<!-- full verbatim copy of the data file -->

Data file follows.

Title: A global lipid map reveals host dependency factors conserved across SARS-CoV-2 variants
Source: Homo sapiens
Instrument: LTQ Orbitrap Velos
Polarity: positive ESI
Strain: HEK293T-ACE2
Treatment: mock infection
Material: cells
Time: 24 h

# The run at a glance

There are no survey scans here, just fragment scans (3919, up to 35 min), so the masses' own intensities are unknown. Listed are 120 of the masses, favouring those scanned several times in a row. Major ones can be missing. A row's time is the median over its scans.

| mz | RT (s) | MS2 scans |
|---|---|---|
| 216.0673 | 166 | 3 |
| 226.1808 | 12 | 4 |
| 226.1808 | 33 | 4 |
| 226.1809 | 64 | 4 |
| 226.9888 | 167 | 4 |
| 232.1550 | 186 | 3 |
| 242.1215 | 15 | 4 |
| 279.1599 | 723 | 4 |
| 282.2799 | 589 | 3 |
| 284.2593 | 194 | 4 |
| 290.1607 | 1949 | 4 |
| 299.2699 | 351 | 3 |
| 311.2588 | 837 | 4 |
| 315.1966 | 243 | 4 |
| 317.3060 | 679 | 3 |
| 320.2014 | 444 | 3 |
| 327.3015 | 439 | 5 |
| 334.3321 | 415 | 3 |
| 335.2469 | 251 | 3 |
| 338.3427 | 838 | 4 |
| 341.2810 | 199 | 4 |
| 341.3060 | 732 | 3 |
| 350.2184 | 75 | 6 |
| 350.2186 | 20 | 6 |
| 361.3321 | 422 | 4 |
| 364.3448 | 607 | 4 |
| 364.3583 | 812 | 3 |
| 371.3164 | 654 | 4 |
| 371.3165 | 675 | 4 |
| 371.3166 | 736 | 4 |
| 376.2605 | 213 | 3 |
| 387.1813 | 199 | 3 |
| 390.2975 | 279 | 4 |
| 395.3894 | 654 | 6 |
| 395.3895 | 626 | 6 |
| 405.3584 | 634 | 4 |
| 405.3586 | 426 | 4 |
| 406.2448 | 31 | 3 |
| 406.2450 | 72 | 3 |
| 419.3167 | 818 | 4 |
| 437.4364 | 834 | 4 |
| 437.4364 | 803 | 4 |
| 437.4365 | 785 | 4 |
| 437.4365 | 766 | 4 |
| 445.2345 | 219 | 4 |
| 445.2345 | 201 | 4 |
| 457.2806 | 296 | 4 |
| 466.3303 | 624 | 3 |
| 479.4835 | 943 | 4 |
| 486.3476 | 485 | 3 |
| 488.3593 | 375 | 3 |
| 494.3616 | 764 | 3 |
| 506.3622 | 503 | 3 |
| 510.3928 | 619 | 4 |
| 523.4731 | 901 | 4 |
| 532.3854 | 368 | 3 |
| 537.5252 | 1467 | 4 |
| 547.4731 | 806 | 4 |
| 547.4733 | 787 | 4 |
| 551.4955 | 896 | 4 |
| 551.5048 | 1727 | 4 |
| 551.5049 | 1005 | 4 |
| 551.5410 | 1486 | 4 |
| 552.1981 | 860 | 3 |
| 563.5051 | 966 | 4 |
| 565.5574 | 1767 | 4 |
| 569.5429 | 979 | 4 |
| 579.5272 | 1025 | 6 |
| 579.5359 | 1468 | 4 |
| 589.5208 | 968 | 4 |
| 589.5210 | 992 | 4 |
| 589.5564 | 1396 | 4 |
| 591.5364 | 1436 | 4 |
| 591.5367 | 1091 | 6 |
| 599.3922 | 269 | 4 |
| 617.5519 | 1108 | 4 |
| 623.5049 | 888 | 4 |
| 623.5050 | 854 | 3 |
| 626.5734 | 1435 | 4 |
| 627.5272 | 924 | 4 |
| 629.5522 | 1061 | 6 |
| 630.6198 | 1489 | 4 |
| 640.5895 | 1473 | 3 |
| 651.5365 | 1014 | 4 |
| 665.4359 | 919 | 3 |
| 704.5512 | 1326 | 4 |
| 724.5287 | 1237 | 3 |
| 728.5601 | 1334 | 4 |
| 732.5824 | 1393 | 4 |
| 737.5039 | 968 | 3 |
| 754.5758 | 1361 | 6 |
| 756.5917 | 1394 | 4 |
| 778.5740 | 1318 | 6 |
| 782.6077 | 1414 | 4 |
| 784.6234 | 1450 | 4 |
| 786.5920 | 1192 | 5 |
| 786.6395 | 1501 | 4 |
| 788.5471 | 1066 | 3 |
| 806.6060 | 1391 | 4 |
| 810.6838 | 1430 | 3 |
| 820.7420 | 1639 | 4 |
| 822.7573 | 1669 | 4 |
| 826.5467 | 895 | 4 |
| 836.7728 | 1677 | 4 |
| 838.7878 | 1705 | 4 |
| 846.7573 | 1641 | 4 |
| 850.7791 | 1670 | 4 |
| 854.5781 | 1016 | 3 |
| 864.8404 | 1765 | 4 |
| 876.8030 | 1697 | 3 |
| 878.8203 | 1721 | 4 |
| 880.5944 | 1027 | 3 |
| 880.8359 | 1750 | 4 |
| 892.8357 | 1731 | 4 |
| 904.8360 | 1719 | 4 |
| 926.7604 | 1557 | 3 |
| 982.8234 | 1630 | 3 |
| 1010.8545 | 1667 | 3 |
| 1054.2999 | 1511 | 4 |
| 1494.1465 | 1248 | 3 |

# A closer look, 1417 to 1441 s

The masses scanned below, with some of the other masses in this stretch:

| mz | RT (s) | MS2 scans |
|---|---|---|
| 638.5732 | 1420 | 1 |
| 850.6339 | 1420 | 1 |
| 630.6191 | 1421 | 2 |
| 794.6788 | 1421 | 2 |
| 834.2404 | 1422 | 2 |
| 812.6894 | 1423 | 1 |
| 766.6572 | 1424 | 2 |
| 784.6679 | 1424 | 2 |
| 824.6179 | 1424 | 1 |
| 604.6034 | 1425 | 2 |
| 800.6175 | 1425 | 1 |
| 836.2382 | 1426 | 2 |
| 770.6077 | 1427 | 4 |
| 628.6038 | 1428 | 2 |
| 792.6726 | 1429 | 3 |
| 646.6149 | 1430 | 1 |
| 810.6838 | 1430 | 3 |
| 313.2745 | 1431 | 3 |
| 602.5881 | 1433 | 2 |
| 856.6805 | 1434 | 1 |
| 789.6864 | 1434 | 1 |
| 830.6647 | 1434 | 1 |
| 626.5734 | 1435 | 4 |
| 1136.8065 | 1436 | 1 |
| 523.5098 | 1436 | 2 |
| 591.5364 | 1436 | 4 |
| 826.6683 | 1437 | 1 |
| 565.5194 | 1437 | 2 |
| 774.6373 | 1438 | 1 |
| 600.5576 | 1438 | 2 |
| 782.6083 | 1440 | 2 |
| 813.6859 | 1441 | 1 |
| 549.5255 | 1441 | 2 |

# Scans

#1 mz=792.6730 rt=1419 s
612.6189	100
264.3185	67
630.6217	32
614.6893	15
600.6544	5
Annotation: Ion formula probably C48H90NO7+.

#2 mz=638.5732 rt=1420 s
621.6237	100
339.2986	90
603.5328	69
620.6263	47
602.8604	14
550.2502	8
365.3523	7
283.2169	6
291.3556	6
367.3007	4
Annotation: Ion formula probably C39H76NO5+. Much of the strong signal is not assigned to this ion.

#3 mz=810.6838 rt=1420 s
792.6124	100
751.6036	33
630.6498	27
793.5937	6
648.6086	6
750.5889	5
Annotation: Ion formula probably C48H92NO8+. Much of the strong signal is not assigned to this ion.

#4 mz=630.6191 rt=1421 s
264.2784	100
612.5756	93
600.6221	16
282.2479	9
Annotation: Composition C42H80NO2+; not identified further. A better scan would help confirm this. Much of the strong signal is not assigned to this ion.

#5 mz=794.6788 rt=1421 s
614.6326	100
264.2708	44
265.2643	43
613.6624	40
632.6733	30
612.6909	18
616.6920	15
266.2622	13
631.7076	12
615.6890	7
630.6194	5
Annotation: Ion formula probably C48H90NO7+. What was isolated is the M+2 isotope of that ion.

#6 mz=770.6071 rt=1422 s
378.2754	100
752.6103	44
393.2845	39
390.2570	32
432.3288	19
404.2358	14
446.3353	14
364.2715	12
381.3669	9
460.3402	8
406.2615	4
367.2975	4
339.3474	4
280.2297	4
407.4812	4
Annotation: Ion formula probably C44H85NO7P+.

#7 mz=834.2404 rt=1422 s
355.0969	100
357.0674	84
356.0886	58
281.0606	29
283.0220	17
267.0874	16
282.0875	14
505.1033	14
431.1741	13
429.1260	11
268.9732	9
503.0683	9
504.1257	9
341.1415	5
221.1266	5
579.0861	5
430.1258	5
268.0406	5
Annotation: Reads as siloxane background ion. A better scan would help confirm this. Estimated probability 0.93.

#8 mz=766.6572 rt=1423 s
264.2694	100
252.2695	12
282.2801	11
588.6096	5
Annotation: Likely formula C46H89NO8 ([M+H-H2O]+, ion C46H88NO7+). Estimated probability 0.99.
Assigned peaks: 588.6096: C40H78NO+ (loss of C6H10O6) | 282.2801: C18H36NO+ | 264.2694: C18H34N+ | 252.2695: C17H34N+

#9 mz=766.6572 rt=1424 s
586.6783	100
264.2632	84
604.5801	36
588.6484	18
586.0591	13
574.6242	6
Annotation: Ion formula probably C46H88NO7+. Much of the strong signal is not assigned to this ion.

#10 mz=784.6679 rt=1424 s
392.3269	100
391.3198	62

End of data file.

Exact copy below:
Title: A global lipid map reveals host dependency factors conserved across SARS-CoV-2 variants
Source: Homo sapiens
Instrument: LTQ Orbitrap Velos
Polarity: positive ESI
Strain: HEK293T-ACE2
Treatment: mock infection
Material: cells
Time: 24 h

# The run at a glance

There are no survey scans here, just fragment scans (3919, up to 35 min), so the masses' own intensities are unknown. Listed are 120 of the masses, favouring those scanned several times in a row. Major ones can be missing. A row's time is the median over its scans.

| mz | RT (s) | MS2 scans |
|---|---|---|
| 216.0673 | 166 | 3 |
| 226.1808 | 12 | 4 |
| 226.1808 | 33 | 4 |
| 226.1809 | 64 | 4 |
| 226.9888 | 167 | 4 |
| 232.1550 | 186 | 3 |
| 242.1215 | 15 | 4 |
| 279.1599 | 723 | 4 |
| 282.2799 | 589 | 3 |
| 284.2593 | 194 | 4 |
| 290.1607 | 1949 | 4 |
| 299.2699 | 351 | 3 |
| 311.2588 | 837 | 4 |
| 315.1966 | 243 | 4 |
| 317.3060 | 679 | 3 |
| 320.2014 | 444 | 3 |
| 327.3015 | 439 | 5 |
| 334.3321 | 415 | 3 |
| 335.2469 | 251 | 3 |
| 338.3427 | 838 | 4 |
| 341.2810 | 199 | 4 |
| 341.3060 | 732 | 3 |
| 350.2184 | 75 | 6 |
| 350.2186 | 20 | 6 |
| 361.3321 | 422 | 4 |
| 364.3448 | 607 | 4 |
| 364.3583 | 812 | 3 |
| 371.3164 | 654 | 4 |
| 371.3165 | 675 | 4 |
| 371.3166 | 736 | 4 |
| 376.2605 | 213 | 3 |
| 387.1813 | 199 | 3 |
| 390.2975 | 279 | 4 |
| 395.3894 | 654 | 6 |
| 395.3895 | 626 | 6 |
| 405.3584 | 634 | 4 |
| 405.3586 | 426 | 4 |
| 406.2448 | 31 | 3 |
| 406.2450 | 72 | 3 |
| 419.3167 | 818 | 4 |
| 437.4364 | 834 | 4 |
| 437.4364 | 803 | 4 |
| 437.4365 | 785 | 4 |
| 437.4365 | 766 | 4 |
| 445.2345 | 219 | 4 |
| 445.2345 | 201 | 4 |
| 457.2806 | 296 | 4 |
| 466.3303 | 624 | 3 |
| 479.4835 | 943 | 4 |
| 486.3476 | 485 | 3 |
| 488.3593 | 375 | 3 |
| 494.3616 | 764 | 3 |
| 506.3622 | 503 | 3 |
| 510.3928 | 619 | 4 |
| 523.4731 | 901 | 4 |
| 532.3854 | 368 | 3 |
| 537.5252 | 1467 | 4 |
| 547.4731 | 806 | 4 |
| 547.4733 | 787 | 4 |
| 551.4955 | 896 | 4 |
| 551.5048 | 1727 | 4 |
| 551.5049 | 1005 | 4 |
| 551.5410 | 1486 | 4 |
| 552.1981 | 860 | 3 |
| 563.5051 | 966 | 4 |
| 565.5574 | 1767 | 4 |
| 569.5429 | 979 | 4 |
| 579.5272 | 1025 | 6 |
| 579.5359 | 1468 | 4 |
| 589.5208 | 968 | 4 |
| 589.5210 | 992 | 4 |
| 589.5564 | 1396 | 4 |
| 591.5364 | 1436 | 4 |
| 591.5367 | 1091 | 6 |
| 599.3922 | 269 | 4 |
| 617.5519 | 1108 | 4 |
| 623.5049 | 888 | 4 |
| 623.5050 | 854 | 3 |
| 626.5734 | 1435 | 4 |
| 627.5272 | 924 | 4 |
| 629.5522 | 1061 | 6 |
| 630.6198 | 1489 | 4 |
| 640.5895 | 1473 | 3 |
| 651.5365 | 1014 | 4 |
| 665.4359 | 919 | 3 |
| 704.5512 | 1326 | 4 |
| 724.5287 | 1237 | 3 |
| 728.5601 | 1334 | 4 |
| 732.5824 | 1393 | 4 |
| 737.5039 | 968 | 3 |
| 754.5758 | 1361 | 6 |
| 756.5917 | 1394 | 4 |
| 778.5740 | 1318 | 6 |
| 782.6077 | 1414 | 4 |
| 784.6234 | 1450 | 4 |
| 786.5920 | 1192 | 5 |
| 786.6395 | 1501 | 4 |
| 788.5471 | 1066 | 3 |
| 806.6060 | 1391 | 4 |
| 810.6838 | 1430 | 3 |
| 820.7420 | 1639 | 4 |
| 822.7573 | 1669 | 4 |
| 826.5467 | 895 | 4 |
| 836.7728 | 1677 | 4 |
| 838.7878 | 1705 | 4 |
| 846.7573 | 1641 | 4 |
| 850.7791 | 1670 | 4 |
| 854.5781 | 1016 | 3 |
| 864.8404 | 1765 | 4 |
| 876.8030 | 1697 | 3 |
| 878.8203 | 1721 | 4 |
| 880.5944 | 1027 | 3 |
| 880.8359 | 1750 | 4 |
| 892.8357 | 1731 | 4 |
| 904.8360 | 1719 | 4 |
| 926.7604 | 1557 | 3 |
| 982.8234 | 1630 | 3 |
| 1010.8545 | 1667 | 3 |
| 1054.2999 | 1511 | 4 |
| 1494.1465 | 1248 | 3 |

# A closer look, 1417 to 1441 s

The masses scanned below, with some of the other masses in this stretch:

| mz | RT (s) | MS2 scans |
|---|---|---|
| 638.5732 | 1420 | 1 |
| 850.6339 | 1420 | 1 |
| 630.6191 | 1421 | 2 |
| 794.6788 | 1421 | 2 |
| 834.2404 | 1422 | 2 |
| 812.6894 | 1423 | 1 |
| 766.6572 | 1424 | 2 |
| 784.6679 | 1424 | 2 |
| 824.6179 | 1424 | 1 |
| 604.6034 | 1425 | 2 |
| 800.6175 | 1425 | 1 |
| 836.2382 | 1426 | 2 |
| 770.6077 | 1427 | 4 |
| 628.6038 | 1428 | 2 |
| 792.6726 | 1429 | 3 |
| 646.6149 | 1430 | 1 |
| 810.6838 | 1430 | 3 |
| 313.2745 | 1431 | 3 |
| 602.5881 | 1433 | 2 |
| 856.6805 | 1434 | 1 |
| 789.6864 | 1434 | 1 |
| 830.6647 | 1434 | 1 |
| 626.5734 | 1435 | 4 |
| 1136.8065 | 1436 | 1 |
| 523.5098 | 1436 | 2 |
| 591.5364 | 1436 | 4 |
| 826.6683 | 1437 | 1 |
| 565.5194 | 1437 | 2 |
| 774.6373 | 1438 | 1 |
| 600.5576 | 1438 | 2 |
| 782.6083 | 1440 | 2 |
| 813.6859 | 1441 | 1 |
| 549.5255 | 1441 | 2 |

# Scans

#1 mz=792.6730 rt=1419 s
612.6189	100
264.3185	67
630.6217	32
614.6893	15
600.6544	5
Annotation: Ion formula probably C48H90NO7+.

#2 mz=638.5732 rt=1420 s
621.6237	100
339.2986	90
603.5328	69
620.6263	47
602.8604	14
550.2502	8
365.3523	7
283.2169	6
291.3556	6
367.3007	4
Annotation: Ion formula probably C39H76NO5+. Much of the strong signal is not assigned to this ion.

#3 mz=810.6838 rt=1420 s
792.6124	100
751.6036	33
630.6498	27
793.5937	6
648.6086	6
750.5889	5
Annotation: Ion formula probably C48H92NO8+. Much of the strong signal is not assigned to this ion.

#4 mz=630.6191 rt=1421 s
264.2784	100
612.5756	93
600.6221	16
282.2479	9
Annotation: Composition C42H80NO2+; not identified further. A better scan would help confirm this. Much of the strong signal is not assigned to this ion.

#5 mz=794.6788 rt=1421 s
614.6326	100
264.2708	44
265.2643	43
613.6624	40
632.6733	30
612.6909	18
616.6920	15
266.2622	13
631.7076	12
615.6890	7
630.6194	5
Annotation: Ion formula probably C48H90NO7+. What was isolated is the M+2 isotope of that ion.

#6 mz=770.6071 rt=1422 s
378.2754	100
752.6103	44
393.2845	39
390.2570	32
432.3288	19
404.2358	14
446.3353	14
364.2715	12
381.3669	9
460.3402	8
406.2615	4
367.2975	4
339.3474	4
280.2297	4
407.4812	4
Annotation: Ion formula probably C44H85NO7P+.

#7 mz=834.2404 rt=1422 s
355.0969	100
357.0674	84
356.0886	58
281.0606	29
283.0220	17
267.0874	16
282.0875	14
505.1033	14
431.1741	13
429.1260	11
268.9732	9
503.0683	9
504.1257	9
341.1415	5
221.1266	5
579.0861	5
430.1258	5
268.0406	5
Annotation: Reads as siloxane background ion. A better scan would help confirm this. Estimated probability 0.93.

#8 mz=766.6572 rt=1423 s
264.2694	100
252.2695	12
282.2801	11
588.6096	5
Annotation: Likely formula C46H89NO8 ([M+H-H2O]+, ion C46H88NO7+). Estimated probability 0.99.
Assigned peaks: 588.6096: C40H78NO+ (loss of C6H10O6) | 282.2801: C18H36NO+ | 264.2694: C18H34N+ | 252.2695: C17H34N+

#9 mz=766.6572 rt=1424 s
586.6783	100
264.2632	84
604.5801	36
588.6484	18
586.0591	13
574.6242	6
Annotation: Ion formula probably C46H88NO7+. Much of the strong signal is not assigned to this ion.

#10 mz=784.6679 rt=1424 s
392.3269	100
391.3198	62